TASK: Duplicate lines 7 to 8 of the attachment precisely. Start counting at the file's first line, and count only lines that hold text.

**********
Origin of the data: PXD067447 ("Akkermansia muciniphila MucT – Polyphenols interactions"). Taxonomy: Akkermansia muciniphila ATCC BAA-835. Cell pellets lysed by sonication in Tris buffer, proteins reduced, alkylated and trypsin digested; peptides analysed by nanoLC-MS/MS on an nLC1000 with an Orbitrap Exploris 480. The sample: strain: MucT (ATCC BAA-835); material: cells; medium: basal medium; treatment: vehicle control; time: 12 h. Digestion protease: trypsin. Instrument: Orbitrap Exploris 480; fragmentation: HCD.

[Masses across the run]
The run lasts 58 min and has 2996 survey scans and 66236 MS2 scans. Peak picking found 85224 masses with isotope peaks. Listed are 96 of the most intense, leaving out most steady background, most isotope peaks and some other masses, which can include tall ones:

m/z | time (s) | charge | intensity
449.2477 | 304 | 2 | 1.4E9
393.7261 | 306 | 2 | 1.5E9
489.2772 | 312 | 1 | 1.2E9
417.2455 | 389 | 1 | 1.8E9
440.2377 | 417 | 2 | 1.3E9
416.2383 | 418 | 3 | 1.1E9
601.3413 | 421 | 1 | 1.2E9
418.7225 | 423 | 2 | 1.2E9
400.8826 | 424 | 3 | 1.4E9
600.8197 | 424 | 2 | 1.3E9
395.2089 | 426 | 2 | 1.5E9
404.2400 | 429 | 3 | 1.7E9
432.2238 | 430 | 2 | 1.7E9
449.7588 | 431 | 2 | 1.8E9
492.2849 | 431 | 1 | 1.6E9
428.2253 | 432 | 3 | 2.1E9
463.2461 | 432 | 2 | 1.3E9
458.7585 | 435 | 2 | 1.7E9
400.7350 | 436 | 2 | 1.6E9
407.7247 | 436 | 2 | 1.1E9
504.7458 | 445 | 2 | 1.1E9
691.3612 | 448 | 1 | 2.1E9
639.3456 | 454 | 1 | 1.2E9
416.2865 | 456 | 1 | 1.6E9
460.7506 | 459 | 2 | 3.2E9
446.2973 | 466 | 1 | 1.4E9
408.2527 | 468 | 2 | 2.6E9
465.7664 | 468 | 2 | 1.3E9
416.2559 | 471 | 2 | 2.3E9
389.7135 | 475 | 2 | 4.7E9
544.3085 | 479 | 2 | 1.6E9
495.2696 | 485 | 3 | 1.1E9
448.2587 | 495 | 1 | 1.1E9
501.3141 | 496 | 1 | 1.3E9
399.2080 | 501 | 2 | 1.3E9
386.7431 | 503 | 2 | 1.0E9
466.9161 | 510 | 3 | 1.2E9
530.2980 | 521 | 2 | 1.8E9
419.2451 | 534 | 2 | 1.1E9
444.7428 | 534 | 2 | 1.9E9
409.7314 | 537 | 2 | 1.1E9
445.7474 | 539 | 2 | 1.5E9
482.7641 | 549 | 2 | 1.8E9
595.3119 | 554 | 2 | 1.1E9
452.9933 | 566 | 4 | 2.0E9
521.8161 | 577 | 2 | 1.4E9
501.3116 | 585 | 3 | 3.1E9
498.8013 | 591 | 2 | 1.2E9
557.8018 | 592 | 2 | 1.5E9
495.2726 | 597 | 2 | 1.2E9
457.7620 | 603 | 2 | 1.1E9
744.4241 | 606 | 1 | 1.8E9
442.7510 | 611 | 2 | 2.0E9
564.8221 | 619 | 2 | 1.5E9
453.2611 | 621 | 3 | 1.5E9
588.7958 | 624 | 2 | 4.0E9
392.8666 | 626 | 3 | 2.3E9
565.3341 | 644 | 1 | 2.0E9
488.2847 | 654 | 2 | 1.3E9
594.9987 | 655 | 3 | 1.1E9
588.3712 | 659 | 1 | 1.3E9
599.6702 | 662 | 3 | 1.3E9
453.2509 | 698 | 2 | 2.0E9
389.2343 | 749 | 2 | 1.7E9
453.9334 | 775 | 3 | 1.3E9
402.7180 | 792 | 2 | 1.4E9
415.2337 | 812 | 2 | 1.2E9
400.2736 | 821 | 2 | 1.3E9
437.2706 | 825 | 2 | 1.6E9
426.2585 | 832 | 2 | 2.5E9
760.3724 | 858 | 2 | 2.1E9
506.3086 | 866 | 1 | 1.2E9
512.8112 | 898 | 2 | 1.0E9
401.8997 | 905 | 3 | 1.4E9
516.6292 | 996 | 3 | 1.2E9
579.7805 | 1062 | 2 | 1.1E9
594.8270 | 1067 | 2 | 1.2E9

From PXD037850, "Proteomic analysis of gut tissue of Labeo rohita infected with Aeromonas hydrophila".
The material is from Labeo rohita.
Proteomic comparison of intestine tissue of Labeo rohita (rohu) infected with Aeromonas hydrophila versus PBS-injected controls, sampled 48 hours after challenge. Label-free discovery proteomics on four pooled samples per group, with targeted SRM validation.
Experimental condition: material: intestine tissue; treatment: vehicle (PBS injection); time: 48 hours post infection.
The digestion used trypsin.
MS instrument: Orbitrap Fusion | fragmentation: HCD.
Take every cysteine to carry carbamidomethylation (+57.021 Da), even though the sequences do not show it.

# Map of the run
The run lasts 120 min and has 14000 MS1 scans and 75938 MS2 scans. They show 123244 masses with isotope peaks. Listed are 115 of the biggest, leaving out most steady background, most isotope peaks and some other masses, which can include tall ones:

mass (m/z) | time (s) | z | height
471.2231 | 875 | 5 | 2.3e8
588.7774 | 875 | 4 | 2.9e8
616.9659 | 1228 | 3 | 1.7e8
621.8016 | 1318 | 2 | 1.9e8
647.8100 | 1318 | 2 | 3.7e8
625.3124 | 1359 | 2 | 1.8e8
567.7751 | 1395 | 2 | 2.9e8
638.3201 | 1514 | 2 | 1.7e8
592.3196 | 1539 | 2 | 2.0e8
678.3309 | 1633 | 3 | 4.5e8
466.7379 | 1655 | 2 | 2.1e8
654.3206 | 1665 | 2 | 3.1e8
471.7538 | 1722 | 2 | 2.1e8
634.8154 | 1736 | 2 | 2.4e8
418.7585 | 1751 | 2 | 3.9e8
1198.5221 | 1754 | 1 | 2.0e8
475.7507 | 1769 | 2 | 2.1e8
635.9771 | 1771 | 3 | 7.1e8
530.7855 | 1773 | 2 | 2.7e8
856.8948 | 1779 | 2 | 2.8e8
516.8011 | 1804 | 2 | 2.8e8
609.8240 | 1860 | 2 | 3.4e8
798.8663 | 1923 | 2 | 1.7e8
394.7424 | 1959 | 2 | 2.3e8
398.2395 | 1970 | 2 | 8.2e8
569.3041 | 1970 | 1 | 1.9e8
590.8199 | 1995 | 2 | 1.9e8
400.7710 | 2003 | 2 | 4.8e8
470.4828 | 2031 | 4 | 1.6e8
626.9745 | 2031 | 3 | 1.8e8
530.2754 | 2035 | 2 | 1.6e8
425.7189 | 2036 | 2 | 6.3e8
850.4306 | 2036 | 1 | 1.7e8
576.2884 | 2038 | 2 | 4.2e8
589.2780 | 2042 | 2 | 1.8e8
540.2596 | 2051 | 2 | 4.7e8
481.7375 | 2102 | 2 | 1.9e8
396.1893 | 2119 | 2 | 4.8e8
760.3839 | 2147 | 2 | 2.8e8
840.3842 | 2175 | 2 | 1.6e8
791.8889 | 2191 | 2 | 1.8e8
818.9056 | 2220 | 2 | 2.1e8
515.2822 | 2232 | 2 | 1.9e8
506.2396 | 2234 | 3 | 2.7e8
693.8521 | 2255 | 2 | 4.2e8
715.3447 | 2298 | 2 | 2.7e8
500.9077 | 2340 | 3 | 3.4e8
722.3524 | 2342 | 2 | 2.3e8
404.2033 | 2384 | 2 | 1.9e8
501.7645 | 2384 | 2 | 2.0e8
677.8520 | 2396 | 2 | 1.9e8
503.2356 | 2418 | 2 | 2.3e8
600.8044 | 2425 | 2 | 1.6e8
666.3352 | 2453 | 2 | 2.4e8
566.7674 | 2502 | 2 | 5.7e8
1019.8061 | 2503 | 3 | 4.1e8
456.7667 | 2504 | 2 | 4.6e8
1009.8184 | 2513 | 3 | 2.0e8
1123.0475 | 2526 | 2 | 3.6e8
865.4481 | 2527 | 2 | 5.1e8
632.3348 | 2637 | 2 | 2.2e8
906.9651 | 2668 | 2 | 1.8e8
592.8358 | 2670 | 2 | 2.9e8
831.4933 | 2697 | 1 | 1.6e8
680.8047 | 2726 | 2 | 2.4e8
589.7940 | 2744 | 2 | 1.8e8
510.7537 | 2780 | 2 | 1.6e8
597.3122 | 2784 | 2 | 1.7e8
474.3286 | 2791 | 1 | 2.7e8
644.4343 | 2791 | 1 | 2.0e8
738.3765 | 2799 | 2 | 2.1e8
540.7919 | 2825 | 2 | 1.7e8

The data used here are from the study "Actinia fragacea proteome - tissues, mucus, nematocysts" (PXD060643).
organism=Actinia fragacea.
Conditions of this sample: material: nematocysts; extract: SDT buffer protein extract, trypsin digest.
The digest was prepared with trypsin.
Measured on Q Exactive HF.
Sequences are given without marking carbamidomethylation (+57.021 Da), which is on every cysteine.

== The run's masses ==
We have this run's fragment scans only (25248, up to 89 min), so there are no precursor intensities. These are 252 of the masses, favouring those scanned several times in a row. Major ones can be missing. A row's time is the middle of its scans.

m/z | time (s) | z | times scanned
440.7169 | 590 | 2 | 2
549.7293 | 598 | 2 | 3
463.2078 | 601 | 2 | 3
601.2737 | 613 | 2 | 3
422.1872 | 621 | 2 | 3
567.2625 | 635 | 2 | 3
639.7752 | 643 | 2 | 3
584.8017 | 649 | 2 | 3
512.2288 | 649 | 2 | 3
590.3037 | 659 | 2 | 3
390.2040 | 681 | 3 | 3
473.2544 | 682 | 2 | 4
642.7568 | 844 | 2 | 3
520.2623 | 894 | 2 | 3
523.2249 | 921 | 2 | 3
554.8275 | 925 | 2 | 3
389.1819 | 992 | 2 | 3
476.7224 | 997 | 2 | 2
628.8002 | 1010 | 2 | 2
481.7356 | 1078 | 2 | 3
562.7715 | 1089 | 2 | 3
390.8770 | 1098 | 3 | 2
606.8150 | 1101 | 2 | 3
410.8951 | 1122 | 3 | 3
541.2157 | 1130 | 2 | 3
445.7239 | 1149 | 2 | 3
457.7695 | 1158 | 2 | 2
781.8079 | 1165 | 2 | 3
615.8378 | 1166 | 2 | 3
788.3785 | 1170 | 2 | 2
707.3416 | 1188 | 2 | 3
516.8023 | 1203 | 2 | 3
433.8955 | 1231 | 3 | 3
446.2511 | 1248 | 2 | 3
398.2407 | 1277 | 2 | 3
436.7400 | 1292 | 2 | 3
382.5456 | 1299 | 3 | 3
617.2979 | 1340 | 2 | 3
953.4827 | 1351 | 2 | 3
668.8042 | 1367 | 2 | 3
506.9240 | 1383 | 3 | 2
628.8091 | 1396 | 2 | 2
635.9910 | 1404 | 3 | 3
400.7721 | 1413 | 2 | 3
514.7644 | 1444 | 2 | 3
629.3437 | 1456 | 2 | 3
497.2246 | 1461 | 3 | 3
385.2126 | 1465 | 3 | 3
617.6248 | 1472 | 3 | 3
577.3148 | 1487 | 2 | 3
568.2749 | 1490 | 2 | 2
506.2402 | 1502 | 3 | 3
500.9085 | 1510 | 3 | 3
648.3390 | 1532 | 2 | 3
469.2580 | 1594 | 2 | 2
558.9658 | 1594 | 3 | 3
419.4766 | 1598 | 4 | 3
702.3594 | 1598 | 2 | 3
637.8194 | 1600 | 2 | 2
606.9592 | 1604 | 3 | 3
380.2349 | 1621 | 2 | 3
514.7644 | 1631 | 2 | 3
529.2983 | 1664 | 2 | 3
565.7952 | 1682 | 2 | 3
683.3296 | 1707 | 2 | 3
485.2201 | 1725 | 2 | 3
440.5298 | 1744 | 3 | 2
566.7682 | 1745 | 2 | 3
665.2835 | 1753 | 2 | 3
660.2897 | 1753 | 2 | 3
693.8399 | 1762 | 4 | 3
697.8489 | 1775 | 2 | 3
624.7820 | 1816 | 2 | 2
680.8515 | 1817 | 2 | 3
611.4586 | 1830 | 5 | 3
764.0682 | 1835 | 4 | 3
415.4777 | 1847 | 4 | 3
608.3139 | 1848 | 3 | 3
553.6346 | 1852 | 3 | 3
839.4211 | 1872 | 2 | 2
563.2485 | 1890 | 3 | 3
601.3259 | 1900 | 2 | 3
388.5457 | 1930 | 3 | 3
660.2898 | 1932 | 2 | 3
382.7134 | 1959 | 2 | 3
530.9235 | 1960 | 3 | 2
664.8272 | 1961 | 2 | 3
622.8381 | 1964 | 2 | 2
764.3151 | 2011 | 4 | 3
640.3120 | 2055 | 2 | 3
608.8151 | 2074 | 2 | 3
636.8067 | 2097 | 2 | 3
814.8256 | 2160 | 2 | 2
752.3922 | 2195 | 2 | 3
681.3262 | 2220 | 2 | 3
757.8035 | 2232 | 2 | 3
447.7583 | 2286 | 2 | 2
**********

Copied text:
489.2772 | 312 | 1 | 1.2E9
417.2455 | 389 | 1 | 1.8E9